Melvin: It’s interesting, but probably not having known anything better.
Interviewer: She accepted it.
Melvin: Right.
Interviewer: What education did she have
Melvin: Grade school
Interviewer: Just through eighth grade?
Melvin: That’s all. No high school.
Interviewer: What did she look like.
Melvin: A beautiful woman. My mother, Bertha, was a beautiful woman. Rather buxom. Heavy. And I tend to look more like her physically, because I’ve put on weight. But she was never without a smile.
Interviewer: And how many children did she have?
Melvin: She had three.
Interviewer: You..
Melvin: … My brother, Harold, and my youngest brother, Mandell, M-A-N-D-E-Double-L.
Interviewer: So she had just three boys?
Melvin: Yes.
Interviewer: She was one of how many?
Melvin: Six.
Interviewer: So, we knew of David.
Melvin: David had two brothers. His oldest brother was Ben. And his youngest brother was…
Interviewer: We’ll come to him later.
Melvin: He was Cruvant, Buddy Cruvant, Ginny Cruvant’s father. He was the one with all the personality. Oh my goodness.
Interviewer: I’ll ask you later. Alright, and there was Flora and Stella.
Melvin: Yes
Interviewer: And what was the third one? Oh, no, your mother’s the third one. Six.
Melvin: Yeah.
Interviewer: That’s right.
Melvin: Sol. Sol Cruvant was [ed. the other brother]
Interviewer: Sol. OK. How successful were they in their shoe repairs, to raise all these children?
Melvin: They got out of that business. On the Cruvant side they got out. Sol became a salesman, and worked in a furniture house, and was successful at a furniture store. He prospered. He was more Americanized than anybody in the family on either my mother’s or father’s side. Dave stayed in East. St. Louis.
Interviewer: At the store?
Melvin: At the store. Ben. There’s a lot about Ben I don’t know about in his early beginnings. [...]
Interviewer: So you know all those people.
Melvin: Very well. Our whole life revolved around our families. There was no other kind of entertainment except being with your families. You went here one night, and there one night. And every weekend was with the family, and every Sunday you went on a picnic. And it was all of the families. And all of the kids got together.
Interviewer: Both sides?
Melvin: Often times, yes. Amazing how close we were.
Interviewer: So, these families, their life was surrounded by each other.
Melvin: Completely. And they had no other real interests except their family, and their children. Their whole life was centered around their children.
Interviewer: And in addition, they had enough children to make a lot of people, it multiplies.
Melvin: They had jobs to do, yeah.
Interviewer: Were you close to the children of your father’s brothers and sisters?
Melvin: Close to all of my cousins. Very close. To this day I still am. Not as close as I was; When we grew up we were inseparable.
Interviewer: Name some of them.
Melvin: Yesterday I had lunch with Bud Fudemberg. We’ve been inseparable since, he’s
Interviewer: He’s Nellie’s son.
Melvin: He’s Nellie’s son, and he’s two years younger than I am.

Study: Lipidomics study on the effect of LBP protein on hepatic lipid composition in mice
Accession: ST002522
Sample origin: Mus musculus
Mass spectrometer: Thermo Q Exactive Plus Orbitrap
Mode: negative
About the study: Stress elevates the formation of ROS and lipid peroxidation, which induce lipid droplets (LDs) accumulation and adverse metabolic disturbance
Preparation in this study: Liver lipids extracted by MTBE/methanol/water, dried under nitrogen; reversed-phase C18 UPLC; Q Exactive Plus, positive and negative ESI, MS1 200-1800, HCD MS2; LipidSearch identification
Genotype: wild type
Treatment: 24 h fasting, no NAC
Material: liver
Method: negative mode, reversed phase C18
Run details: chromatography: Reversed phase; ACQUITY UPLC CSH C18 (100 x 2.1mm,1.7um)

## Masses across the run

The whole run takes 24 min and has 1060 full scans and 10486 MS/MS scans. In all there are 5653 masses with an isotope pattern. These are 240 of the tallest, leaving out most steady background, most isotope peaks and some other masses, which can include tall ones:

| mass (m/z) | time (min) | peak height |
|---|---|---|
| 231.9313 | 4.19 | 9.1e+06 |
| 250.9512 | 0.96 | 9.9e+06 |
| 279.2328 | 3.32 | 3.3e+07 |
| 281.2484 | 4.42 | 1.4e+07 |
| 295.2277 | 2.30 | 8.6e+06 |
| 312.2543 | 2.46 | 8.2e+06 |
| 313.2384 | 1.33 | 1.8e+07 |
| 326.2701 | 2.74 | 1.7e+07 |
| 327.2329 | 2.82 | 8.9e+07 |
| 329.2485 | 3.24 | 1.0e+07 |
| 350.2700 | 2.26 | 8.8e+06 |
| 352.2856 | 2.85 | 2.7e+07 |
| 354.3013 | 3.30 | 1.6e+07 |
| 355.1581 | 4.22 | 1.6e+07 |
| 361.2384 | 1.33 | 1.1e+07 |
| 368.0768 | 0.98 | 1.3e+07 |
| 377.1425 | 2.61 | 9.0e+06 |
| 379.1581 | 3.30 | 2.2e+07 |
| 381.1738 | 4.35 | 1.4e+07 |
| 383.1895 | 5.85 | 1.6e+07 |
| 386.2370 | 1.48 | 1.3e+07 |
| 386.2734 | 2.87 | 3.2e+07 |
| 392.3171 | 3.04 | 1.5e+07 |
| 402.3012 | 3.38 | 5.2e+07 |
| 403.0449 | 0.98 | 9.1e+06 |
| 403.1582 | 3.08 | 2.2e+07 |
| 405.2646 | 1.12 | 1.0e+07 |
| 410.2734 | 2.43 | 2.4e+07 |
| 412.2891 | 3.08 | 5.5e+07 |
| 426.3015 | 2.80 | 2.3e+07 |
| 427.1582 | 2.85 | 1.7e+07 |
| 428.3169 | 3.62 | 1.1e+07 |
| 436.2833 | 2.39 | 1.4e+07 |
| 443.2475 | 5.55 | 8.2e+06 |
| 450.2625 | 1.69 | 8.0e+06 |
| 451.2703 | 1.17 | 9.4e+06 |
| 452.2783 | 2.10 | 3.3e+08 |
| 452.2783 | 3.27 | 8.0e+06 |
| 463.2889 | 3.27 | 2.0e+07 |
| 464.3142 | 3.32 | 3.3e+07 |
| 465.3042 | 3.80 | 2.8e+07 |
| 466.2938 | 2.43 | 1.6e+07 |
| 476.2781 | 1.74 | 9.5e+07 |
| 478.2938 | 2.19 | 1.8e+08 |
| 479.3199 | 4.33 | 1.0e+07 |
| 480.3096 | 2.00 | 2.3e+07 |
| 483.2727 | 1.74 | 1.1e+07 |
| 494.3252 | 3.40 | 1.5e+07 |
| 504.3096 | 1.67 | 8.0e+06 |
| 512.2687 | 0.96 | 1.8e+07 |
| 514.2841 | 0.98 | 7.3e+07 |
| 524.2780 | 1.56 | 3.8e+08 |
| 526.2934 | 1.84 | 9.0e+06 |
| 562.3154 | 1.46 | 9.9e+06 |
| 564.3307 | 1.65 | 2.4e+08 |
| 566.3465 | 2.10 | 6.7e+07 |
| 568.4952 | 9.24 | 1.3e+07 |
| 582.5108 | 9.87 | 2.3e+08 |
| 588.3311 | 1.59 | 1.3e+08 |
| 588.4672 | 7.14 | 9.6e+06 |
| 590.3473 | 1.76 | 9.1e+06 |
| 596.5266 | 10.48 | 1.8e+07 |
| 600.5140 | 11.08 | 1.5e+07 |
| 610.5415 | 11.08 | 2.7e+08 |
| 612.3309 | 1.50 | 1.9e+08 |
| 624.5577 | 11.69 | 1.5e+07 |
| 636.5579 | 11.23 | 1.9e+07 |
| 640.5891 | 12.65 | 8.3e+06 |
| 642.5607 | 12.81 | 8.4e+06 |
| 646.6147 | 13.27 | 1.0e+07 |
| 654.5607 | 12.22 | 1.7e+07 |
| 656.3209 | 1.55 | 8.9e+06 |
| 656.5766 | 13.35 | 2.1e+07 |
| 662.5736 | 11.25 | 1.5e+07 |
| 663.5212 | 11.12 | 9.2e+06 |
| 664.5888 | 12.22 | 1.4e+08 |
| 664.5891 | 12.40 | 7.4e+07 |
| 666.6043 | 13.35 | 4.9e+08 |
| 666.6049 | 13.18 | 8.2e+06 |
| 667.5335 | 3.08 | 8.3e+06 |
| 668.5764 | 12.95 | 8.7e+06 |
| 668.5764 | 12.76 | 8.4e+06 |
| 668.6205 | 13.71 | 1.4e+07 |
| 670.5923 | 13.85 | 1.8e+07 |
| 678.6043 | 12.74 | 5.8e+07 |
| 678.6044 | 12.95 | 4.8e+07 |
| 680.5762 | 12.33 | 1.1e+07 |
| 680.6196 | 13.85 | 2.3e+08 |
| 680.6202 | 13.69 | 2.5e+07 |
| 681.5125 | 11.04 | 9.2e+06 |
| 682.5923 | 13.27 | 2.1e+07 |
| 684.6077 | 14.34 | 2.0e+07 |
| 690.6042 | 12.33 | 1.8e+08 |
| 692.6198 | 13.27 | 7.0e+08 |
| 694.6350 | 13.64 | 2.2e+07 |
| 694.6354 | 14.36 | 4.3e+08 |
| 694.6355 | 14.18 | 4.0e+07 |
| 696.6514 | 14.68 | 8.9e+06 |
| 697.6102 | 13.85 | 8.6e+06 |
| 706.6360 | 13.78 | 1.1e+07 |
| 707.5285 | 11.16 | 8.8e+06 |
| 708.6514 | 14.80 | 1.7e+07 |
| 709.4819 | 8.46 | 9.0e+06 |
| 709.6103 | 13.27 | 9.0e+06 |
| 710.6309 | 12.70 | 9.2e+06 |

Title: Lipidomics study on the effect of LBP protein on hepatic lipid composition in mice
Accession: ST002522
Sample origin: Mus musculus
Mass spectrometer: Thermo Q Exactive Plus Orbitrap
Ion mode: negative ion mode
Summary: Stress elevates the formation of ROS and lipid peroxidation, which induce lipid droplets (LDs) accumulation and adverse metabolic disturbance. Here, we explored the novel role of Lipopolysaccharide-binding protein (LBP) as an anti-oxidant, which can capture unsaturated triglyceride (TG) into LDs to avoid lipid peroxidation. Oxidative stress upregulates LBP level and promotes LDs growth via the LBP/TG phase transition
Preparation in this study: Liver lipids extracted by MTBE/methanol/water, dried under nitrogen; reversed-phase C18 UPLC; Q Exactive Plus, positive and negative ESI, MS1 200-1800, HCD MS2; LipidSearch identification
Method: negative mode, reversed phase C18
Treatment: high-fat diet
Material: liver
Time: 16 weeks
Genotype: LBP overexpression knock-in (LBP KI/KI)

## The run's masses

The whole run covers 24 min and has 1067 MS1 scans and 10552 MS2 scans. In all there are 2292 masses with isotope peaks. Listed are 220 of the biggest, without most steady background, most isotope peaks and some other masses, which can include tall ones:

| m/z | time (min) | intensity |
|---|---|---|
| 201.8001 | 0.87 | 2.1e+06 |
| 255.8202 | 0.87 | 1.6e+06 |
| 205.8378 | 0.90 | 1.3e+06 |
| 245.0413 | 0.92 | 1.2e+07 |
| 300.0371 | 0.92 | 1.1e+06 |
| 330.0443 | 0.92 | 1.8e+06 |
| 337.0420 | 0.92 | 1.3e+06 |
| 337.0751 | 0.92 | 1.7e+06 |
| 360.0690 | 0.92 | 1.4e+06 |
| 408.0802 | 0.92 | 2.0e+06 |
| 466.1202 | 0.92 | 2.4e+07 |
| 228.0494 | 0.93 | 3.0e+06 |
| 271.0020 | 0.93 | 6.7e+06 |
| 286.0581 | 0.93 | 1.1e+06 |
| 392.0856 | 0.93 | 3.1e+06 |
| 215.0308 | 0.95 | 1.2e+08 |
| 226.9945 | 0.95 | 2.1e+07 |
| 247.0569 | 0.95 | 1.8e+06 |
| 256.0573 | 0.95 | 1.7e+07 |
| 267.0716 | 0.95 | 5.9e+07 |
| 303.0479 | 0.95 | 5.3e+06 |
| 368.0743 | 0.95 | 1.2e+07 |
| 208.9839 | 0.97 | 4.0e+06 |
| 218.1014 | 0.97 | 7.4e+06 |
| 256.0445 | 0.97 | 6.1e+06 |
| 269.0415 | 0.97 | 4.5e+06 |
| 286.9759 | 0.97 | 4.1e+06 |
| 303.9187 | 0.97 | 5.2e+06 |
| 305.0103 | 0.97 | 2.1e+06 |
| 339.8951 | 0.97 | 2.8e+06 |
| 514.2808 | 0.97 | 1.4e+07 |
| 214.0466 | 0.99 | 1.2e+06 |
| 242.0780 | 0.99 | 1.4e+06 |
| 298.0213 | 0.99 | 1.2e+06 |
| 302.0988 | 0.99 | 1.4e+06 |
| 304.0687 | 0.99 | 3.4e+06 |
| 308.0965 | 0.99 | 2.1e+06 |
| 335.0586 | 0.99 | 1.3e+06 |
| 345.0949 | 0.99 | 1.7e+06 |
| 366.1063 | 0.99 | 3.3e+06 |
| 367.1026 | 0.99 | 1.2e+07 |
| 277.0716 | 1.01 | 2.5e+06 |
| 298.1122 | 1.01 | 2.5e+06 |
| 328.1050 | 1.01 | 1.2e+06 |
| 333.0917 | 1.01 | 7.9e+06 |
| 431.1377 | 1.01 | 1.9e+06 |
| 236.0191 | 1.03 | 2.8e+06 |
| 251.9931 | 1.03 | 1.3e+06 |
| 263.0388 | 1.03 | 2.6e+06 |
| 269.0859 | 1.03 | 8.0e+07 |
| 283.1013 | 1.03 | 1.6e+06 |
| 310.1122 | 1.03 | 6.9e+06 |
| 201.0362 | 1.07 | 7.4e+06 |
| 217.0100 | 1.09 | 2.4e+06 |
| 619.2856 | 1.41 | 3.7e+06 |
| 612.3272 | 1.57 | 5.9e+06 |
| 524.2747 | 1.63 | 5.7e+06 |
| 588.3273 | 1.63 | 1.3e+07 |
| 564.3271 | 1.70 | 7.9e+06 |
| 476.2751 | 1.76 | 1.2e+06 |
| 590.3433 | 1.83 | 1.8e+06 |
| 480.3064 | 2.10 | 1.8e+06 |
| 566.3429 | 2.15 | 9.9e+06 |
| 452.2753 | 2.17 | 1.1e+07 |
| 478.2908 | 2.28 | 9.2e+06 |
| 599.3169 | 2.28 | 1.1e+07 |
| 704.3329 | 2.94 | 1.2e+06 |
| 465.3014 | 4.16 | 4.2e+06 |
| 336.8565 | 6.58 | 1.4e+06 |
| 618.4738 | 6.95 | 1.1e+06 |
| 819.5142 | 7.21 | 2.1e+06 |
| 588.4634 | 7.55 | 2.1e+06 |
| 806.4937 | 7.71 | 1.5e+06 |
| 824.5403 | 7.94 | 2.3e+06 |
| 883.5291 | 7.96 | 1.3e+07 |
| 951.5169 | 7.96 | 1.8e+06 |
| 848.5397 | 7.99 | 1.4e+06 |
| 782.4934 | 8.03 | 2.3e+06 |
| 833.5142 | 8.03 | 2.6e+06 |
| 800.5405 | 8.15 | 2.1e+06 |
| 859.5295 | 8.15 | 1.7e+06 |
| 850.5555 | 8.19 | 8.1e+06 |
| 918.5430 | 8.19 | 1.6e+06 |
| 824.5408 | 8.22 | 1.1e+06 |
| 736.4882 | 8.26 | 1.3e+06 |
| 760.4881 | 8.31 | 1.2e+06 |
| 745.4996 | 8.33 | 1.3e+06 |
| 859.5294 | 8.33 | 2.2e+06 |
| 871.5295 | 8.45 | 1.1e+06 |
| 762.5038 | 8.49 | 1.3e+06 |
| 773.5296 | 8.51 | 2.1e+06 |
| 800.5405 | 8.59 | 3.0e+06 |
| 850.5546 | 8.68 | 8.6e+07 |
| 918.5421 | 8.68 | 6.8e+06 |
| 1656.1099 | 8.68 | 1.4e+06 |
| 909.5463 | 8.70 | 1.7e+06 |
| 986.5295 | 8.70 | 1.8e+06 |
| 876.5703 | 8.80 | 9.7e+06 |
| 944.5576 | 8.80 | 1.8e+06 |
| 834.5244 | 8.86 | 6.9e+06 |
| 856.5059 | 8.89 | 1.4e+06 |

Interviewer: As an example.
Melvin: That’s right. Others in my family I remember as I was growing up – Barney Cruvant – Bernard Cruvant became a well-known psychiatrist. A very very colorful character.
Interviewer: Whose child was he?
Melvin: He was David’s child. Dave Cruvant, and his mother had a family, and I knew that family very well. All these families stayed close together.


1) Regarding the East St. Louis neighborhood.  My grandfather has a tendency towards the hyperbole.  I remember this habit well in the realm of food, as every meal he had was the best ever.  Though it appears he uses hyperbole here as well.  Was the neighborhood really the worst he could imagine?  He's already described the Carr Square neighborhood his paternal grandparents lived in as horrible.

He admits that as a kid he wouldn't have noticed the prostitution in the area.  So there is a good possibility he is remembering the neighborhood from a later time, and it doesn't necessarily mean it was that way even when he was a kid.  I'm not sure when the Cruvant family finally sold the house.  I think Dave Cruvant and his family moved to Louisiana in the early 1950s.  So there are several decades my grandfather would have visited.

2) My grandfather also says it was that way when his mother was growing up.  Which of course he couldn't know.  Furthermore, from city directories, I know his mother didn't grow up in East St. Louis.  The Cruvant family was on the west side of the river at least until 1901, when she was about 14.

3) My great grandmother was born in 1887.  The Cruvant family immigrated in 1885.  However, the earliest record we have found of them in the City Directories is 1890.  So there is some flexibility on where Bertha was born.  Though it is likely she was born in St. Louis.

4) The Cruvant family came from Kruvandai, Lithuania.  However, my grandfather is technically correct when he says they came from Russia.  It's confusing because European borders were in a state of flux.  From about 1795-1918 Lithuania was a part of Russia.

1 comment:

Heather Wilkinson Rojo said...

I love your post. I know how difficult it can be transcribing from a recording. Its well worth the effort, and you'll always have the written version, no matter where technology goes from here.